Ryan Lochte Ready to Renew Rivalry
He's a part of what will be one of the most watched events at the London Olympics.
Ryan Lochte and Michael Phelps are expected to be featured every night of the swimming competition, but neither of them considers it a big deal.
"I really don't pay attention to that. I just do what I know what to do. I gotta get up on the blocks and race tough and it doesn't matter if it's Michael Phelps or anyone else, we're gonna go out there and give it our best shot," Lochte said.
In fact, Phelps and Lochte are friends.
"That's just something we've established from the years competing against each other. No matter what, win or lose, whoever it is, at the end of the day, we're still gonna be friends and I think that's what makes a great rivalry."
Lochte, who will turn 28 at the Olympic games, was born in Canandaigua and lived in Bristol, Ontario County, while his father coached the MCC Marauders swim team.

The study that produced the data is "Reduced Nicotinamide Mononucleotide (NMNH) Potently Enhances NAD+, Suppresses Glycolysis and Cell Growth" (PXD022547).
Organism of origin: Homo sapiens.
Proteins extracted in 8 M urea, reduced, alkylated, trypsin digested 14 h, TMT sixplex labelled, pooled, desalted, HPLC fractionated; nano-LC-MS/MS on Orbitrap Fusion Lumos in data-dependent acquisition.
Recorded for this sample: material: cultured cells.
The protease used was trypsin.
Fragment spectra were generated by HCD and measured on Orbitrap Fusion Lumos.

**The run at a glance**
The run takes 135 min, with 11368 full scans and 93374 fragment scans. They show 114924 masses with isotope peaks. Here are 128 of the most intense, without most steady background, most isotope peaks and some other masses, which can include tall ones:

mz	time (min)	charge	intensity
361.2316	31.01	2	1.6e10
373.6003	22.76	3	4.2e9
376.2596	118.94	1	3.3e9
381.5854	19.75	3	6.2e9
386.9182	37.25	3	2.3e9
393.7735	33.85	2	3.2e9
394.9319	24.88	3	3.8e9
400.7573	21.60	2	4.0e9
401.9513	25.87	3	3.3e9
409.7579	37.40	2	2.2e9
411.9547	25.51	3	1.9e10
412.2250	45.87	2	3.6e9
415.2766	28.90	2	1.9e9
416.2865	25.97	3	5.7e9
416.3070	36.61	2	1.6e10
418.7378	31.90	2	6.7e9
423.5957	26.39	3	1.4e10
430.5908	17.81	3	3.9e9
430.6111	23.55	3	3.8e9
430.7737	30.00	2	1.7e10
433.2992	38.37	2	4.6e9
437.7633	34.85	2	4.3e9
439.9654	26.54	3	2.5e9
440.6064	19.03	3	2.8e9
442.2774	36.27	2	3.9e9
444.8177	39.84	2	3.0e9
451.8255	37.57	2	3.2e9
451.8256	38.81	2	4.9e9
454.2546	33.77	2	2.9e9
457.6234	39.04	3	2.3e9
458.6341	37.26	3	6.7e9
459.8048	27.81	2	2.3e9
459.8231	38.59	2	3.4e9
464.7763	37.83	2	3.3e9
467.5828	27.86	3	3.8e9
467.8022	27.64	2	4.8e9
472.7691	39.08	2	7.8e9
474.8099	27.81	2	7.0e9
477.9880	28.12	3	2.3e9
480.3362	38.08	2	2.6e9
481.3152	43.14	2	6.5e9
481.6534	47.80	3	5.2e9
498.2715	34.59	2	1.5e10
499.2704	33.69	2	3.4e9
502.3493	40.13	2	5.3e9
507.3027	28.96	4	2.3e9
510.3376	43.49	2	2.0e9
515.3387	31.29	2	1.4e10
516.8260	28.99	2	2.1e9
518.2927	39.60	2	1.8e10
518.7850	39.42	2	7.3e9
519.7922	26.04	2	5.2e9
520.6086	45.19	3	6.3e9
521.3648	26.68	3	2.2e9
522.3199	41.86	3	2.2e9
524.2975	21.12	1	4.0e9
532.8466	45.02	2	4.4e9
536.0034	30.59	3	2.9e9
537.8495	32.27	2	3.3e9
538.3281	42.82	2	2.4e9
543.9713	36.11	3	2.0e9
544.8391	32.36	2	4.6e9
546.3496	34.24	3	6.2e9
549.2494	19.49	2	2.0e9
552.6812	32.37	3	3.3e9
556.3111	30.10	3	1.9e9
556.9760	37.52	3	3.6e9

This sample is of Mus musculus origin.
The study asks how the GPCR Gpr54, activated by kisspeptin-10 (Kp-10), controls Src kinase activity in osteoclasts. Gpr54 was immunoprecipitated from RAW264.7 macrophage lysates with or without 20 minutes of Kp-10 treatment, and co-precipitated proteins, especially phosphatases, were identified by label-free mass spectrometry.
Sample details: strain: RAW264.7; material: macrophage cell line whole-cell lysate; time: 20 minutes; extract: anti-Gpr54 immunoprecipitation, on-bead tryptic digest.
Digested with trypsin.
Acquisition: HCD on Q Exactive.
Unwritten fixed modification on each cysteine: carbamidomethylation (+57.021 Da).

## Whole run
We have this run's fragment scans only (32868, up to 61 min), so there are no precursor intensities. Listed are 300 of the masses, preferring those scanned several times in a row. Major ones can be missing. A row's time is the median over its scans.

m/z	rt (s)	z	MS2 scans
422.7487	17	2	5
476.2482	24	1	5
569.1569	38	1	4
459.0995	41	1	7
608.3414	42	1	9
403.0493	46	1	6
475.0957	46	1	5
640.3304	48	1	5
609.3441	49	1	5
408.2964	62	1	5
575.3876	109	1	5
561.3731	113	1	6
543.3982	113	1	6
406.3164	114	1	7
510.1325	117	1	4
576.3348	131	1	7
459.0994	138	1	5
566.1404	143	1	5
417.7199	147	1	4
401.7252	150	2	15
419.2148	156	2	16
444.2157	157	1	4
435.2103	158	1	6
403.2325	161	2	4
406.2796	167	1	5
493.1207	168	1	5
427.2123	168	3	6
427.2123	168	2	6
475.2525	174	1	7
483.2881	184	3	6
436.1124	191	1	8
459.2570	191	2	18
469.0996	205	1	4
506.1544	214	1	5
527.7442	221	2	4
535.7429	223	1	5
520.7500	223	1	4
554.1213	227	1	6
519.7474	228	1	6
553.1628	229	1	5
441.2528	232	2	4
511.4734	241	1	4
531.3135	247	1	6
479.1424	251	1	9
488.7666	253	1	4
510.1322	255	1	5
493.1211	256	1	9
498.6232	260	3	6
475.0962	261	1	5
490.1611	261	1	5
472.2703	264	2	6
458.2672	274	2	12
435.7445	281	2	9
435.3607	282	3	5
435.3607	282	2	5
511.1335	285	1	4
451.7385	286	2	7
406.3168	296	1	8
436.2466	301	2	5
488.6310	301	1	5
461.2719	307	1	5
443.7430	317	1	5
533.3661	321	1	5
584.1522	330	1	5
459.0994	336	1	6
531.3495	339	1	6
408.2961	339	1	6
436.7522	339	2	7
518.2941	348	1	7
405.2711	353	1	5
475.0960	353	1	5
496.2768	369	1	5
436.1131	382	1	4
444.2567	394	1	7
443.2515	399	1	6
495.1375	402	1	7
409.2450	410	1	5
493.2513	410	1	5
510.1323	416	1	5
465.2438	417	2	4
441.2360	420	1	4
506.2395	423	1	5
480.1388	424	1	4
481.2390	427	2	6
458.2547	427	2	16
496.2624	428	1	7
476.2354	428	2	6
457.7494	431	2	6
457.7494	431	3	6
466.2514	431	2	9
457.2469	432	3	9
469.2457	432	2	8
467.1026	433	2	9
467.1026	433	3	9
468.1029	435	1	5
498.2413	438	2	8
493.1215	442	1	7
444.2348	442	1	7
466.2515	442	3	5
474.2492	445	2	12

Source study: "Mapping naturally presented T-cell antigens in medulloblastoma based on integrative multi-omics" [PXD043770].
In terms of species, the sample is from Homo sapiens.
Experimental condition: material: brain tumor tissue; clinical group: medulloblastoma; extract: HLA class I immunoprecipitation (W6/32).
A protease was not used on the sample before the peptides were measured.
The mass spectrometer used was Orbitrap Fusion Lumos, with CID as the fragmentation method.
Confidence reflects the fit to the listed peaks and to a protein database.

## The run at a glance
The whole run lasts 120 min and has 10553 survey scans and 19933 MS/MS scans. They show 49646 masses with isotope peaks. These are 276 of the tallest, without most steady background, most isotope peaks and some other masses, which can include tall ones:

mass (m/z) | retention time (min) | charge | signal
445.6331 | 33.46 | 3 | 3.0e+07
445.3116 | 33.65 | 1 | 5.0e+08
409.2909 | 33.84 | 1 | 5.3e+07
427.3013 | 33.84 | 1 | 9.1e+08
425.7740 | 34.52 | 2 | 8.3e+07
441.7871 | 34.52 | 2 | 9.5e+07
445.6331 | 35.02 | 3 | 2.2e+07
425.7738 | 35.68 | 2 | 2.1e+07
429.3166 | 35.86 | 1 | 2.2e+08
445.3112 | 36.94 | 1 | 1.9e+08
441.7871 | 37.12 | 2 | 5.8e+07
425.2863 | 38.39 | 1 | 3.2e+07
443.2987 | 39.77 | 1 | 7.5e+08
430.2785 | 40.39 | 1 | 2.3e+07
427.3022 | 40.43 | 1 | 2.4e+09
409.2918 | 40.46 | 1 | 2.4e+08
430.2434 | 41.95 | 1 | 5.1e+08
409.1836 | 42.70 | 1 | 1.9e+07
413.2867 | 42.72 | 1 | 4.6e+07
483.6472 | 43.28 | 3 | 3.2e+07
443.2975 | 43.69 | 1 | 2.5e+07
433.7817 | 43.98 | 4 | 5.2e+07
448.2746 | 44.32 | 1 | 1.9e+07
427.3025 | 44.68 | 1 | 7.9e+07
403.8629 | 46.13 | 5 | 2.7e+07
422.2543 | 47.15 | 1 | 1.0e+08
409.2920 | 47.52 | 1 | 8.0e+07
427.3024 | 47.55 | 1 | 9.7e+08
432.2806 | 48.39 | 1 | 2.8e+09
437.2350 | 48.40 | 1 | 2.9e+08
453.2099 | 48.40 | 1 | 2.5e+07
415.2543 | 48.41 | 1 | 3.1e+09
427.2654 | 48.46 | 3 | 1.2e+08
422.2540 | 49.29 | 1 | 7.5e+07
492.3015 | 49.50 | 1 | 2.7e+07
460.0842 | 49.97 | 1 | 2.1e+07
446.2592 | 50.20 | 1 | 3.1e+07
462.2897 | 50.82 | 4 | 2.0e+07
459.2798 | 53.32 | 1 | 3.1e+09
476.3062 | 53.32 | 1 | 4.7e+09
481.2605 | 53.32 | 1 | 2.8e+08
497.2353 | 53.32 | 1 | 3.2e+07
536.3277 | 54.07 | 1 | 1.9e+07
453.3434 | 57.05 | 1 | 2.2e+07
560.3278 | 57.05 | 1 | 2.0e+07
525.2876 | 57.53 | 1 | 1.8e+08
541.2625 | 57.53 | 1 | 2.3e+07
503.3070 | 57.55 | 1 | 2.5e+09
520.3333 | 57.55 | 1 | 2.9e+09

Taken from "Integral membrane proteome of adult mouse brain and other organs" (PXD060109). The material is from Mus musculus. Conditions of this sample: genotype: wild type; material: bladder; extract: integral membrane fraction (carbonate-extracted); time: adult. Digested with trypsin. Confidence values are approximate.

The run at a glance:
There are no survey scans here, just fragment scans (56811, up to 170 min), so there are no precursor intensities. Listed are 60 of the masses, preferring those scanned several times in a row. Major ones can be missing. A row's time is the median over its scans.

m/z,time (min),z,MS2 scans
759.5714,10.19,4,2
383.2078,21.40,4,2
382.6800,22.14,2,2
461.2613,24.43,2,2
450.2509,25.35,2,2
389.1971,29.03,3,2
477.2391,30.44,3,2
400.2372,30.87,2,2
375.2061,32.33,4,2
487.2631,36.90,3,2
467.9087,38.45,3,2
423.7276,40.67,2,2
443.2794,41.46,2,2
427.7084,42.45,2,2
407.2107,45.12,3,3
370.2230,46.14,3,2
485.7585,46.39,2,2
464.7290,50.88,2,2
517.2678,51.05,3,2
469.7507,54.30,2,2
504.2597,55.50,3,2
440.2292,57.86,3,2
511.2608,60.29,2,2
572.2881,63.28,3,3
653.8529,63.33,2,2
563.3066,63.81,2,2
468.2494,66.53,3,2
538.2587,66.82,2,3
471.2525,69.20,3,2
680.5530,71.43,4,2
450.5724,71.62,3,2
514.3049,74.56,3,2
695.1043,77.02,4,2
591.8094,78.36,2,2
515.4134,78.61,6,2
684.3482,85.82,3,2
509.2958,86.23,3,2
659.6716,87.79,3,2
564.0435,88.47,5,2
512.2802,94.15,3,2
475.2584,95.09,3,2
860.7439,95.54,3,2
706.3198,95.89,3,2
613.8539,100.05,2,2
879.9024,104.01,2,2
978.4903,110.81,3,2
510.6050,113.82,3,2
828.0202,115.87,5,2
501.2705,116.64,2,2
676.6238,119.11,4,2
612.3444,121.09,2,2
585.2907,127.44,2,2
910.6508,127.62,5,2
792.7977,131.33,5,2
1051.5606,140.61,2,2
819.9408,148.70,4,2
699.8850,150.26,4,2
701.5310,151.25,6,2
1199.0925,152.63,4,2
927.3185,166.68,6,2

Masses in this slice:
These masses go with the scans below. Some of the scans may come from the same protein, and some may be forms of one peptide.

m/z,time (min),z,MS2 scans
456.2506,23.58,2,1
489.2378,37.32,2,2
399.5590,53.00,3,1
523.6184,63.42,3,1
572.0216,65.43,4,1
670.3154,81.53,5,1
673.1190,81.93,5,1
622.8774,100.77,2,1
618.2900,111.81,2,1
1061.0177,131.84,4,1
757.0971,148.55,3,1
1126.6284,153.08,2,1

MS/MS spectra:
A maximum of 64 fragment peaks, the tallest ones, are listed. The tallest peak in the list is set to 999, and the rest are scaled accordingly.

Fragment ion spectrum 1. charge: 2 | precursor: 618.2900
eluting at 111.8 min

"Him coaching, I think it was about when I was three years old, I just fell in love with the water. I think that's what made me keep going back into the pool and it's just stuck with me and I told everyone that I'll quit swimming once I stop having fun and I'm having a blast right now."
After moving to Daytona Beach, Florida, Lochte got serious about swimming, winning seven NCAA titles, and earning All-American honors 24 times at the University of Florida. He heads to his third Olympic games with six medals in hand, including three golds. He currently holds two American and one World Record as well.
"The Olympics, just the name itself, scares everyone but, you know what, I've done this for years and it's just a normal swim meet. You just gotta keep doing what you've been doing; having fun, enjoy racing, getting up on the blocks and enjoy racing the best people in the world."
Tuesday in our series "London Calling" we sit down with Pittsford native Abby Wambach. The leader of the U.S. Women's Soccer team looks to avenge a second place finish in last year's World Cup.